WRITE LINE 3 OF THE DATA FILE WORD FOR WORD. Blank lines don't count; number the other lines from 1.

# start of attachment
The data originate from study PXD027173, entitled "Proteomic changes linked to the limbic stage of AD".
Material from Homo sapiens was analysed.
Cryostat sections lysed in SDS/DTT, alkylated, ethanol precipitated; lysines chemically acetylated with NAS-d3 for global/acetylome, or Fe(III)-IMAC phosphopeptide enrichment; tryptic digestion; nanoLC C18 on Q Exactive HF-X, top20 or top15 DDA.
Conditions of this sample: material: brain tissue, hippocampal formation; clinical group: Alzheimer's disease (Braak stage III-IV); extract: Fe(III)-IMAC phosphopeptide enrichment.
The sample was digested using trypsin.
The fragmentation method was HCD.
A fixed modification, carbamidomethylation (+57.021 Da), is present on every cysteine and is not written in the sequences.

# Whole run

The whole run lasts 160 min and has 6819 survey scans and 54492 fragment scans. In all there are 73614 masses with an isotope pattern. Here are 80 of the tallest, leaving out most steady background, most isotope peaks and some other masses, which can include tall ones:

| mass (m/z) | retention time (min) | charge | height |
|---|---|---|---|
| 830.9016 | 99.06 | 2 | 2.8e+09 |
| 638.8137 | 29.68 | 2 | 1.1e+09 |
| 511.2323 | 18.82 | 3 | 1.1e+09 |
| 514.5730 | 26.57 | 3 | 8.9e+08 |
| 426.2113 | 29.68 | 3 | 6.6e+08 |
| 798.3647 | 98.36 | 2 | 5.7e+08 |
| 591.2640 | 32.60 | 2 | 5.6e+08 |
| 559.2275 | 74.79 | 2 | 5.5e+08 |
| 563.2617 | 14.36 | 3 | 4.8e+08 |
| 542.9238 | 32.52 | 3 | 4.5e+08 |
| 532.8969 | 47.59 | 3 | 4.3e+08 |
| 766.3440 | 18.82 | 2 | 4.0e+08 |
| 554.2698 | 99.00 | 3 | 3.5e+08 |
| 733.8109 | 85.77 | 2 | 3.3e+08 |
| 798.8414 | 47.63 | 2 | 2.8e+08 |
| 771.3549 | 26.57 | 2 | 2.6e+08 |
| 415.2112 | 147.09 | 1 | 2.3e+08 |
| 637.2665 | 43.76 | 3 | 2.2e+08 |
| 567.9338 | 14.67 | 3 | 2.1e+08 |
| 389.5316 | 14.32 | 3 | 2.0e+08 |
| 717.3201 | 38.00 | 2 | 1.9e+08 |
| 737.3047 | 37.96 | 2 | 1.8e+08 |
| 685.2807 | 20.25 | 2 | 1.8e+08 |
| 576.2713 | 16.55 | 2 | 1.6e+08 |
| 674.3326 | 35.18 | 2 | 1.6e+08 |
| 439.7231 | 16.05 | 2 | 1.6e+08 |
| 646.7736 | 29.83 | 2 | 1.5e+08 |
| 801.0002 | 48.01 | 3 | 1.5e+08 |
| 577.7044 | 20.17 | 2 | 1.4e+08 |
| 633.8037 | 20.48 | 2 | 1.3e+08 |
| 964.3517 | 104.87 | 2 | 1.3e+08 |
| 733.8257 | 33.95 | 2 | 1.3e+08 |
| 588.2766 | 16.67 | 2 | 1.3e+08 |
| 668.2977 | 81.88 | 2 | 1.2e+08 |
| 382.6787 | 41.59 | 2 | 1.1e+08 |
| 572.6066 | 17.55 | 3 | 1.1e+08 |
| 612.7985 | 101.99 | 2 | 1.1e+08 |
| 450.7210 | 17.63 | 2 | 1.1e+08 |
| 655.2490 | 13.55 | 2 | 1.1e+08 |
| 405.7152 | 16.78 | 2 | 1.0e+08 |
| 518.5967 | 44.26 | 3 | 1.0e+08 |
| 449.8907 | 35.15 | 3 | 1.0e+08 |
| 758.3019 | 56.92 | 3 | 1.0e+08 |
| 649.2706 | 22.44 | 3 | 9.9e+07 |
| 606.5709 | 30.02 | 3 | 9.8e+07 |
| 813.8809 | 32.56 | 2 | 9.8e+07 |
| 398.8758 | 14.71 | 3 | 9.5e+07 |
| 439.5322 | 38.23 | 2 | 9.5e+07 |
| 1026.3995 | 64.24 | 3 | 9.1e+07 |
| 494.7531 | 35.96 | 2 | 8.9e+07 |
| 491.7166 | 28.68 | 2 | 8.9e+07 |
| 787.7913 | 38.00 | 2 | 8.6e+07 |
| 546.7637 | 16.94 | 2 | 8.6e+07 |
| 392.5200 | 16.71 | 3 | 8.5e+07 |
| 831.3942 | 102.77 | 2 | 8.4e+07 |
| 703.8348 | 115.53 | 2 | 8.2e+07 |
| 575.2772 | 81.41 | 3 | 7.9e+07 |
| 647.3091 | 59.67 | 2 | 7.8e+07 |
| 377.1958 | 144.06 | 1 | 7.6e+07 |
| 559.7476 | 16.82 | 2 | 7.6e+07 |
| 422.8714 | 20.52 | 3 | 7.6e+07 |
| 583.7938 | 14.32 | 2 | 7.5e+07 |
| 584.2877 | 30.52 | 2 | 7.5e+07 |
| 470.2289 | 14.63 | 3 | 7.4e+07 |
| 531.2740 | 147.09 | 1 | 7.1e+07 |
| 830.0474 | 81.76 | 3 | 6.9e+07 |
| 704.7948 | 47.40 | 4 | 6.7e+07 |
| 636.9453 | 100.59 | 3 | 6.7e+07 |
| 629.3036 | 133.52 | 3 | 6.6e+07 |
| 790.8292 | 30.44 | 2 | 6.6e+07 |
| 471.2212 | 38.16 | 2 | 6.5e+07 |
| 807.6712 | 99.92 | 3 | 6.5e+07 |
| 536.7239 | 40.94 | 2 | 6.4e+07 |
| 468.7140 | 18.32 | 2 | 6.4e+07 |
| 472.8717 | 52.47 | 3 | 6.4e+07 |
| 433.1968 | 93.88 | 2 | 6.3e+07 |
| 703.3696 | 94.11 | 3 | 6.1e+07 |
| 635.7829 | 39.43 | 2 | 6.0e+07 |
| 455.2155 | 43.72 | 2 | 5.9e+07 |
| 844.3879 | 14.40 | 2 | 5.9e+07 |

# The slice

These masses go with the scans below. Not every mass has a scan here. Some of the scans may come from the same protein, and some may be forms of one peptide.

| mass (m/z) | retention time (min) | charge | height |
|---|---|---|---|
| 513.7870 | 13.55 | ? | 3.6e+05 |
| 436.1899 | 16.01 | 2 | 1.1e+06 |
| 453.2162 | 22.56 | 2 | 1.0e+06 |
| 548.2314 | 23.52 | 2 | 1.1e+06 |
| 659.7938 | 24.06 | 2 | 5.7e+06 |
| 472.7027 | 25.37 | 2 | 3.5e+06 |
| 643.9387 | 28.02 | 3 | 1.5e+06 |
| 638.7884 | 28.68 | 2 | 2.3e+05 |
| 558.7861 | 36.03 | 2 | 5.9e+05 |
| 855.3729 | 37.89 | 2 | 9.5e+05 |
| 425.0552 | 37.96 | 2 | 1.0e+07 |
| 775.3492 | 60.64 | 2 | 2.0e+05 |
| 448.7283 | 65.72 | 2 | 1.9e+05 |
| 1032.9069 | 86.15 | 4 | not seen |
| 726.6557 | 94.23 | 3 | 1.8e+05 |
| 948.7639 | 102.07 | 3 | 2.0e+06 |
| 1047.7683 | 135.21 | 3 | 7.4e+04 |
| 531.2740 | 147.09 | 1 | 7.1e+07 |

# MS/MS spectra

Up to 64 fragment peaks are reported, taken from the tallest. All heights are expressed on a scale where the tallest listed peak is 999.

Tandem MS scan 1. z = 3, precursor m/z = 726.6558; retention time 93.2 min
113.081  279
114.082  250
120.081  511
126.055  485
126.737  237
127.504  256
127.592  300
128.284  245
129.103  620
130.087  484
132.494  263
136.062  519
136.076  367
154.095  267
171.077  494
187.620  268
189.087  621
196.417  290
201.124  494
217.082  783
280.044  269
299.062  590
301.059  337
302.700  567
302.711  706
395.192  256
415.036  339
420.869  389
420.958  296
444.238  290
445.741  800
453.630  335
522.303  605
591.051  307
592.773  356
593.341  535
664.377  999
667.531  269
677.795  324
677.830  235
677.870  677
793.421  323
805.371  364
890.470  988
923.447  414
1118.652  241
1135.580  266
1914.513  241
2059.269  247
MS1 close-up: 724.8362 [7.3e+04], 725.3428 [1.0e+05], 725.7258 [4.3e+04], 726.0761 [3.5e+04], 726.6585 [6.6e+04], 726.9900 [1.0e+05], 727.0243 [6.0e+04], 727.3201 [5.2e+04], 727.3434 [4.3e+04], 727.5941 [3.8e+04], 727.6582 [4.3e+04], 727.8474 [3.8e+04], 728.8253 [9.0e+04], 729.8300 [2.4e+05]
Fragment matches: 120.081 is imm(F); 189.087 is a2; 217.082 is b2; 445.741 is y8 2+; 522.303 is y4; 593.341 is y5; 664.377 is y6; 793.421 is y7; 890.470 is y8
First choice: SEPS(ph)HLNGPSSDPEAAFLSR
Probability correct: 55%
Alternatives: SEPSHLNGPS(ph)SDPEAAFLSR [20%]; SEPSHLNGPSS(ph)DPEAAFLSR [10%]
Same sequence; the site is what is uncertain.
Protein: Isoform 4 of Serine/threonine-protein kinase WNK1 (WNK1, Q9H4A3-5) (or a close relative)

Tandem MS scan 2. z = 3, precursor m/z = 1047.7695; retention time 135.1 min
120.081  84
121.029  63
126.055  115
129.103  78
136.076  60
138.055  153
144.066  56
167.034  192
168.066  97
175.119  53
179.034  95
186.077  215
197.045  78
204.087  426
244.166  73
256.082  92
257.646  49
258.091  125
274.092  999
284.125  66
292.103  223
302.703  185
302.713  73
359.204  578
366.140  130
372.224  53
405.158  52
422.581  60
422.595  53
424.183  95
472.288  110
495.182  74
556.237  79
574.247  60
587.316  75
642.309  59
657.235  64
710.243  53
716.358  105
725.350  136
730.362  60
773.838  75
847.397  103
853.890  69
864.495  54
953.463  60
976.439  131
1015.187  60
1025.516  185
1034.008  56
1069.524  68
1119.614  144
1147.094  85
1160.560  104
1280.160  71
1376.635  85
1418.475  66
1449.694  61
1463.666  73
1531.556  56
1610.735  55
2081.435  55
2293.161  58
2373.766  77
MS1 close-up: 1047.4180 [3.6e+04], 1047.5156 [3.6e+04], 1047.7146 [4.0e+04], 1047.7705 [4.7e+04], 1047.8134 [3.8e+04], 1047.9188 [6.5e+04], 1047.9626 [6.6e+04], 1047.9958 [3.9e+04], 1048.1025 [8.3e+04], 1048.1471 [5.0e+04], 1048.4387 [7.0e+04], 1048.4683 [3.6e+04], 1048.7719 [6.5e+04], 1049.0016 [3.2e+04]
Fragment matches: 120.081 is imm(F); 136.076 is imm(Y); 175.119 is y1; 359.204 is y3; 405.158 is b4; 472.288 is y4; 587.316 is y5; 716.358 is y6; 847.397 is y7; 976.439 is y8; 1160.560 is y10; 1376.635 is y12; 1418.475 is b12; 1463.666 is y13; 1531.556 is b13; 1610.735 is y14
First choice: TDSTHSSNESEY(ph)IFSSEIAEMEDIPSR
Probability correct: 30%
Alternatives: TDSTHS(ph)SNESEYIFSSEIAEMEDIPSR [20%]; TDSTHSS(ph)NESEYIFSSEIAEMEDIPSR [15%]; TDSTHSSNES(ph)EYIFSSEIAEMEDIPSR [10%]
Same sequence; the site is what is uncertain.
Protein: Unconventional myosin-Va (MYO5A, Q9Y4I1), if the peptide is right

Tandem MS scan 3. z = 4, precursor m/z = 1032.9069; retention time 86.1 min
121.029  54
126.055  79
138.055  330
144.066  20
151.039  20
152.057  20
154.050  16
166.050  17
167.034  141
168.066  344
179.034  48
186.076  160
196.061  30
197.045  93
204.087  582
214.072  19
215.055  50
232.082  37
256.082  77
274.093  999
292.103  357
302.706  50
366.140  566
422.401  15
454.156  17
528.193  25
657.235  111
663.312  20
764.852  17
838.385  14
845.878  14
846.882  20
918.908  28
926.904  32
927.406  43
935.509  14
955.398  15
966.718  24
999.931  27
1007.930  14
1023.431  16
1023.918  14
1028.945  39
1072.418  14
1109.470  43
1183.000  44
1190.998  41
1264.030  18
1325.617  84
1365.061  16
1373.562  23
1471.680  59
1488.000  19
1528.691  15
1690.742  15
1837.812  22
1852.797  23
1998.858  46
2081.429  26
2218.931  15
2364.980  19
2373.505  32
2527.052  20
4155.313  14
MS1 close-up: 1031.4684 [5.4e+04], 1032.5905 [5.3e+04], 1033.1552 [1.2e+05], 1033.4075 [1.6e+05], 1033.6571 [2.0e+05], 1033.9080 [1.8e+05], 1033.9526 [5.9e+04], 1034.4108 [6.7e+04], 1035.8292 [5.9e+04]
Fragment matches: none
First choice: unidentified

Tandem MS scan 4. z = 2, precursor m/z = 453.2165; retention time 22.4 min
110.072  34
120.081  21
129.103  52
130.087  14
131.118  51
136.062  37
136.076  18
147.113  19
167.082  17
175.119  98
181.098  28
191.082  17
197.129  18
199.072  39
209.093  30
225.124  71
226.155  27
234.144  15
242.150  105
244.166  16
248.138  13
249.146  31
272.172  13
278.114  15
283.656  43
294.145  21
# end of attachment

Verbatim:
Cryostat sections lysed in SDS/DTT, alkylated, ethanol precipitated; lysines chemically acetylated with NAS-d3 for global/acetylome, or Fe(III)-IMAC phosphopeptide enrichment; tryptic digestion; nanoLC C18 on Q Exactive HF-X, top20 or top15 DDA.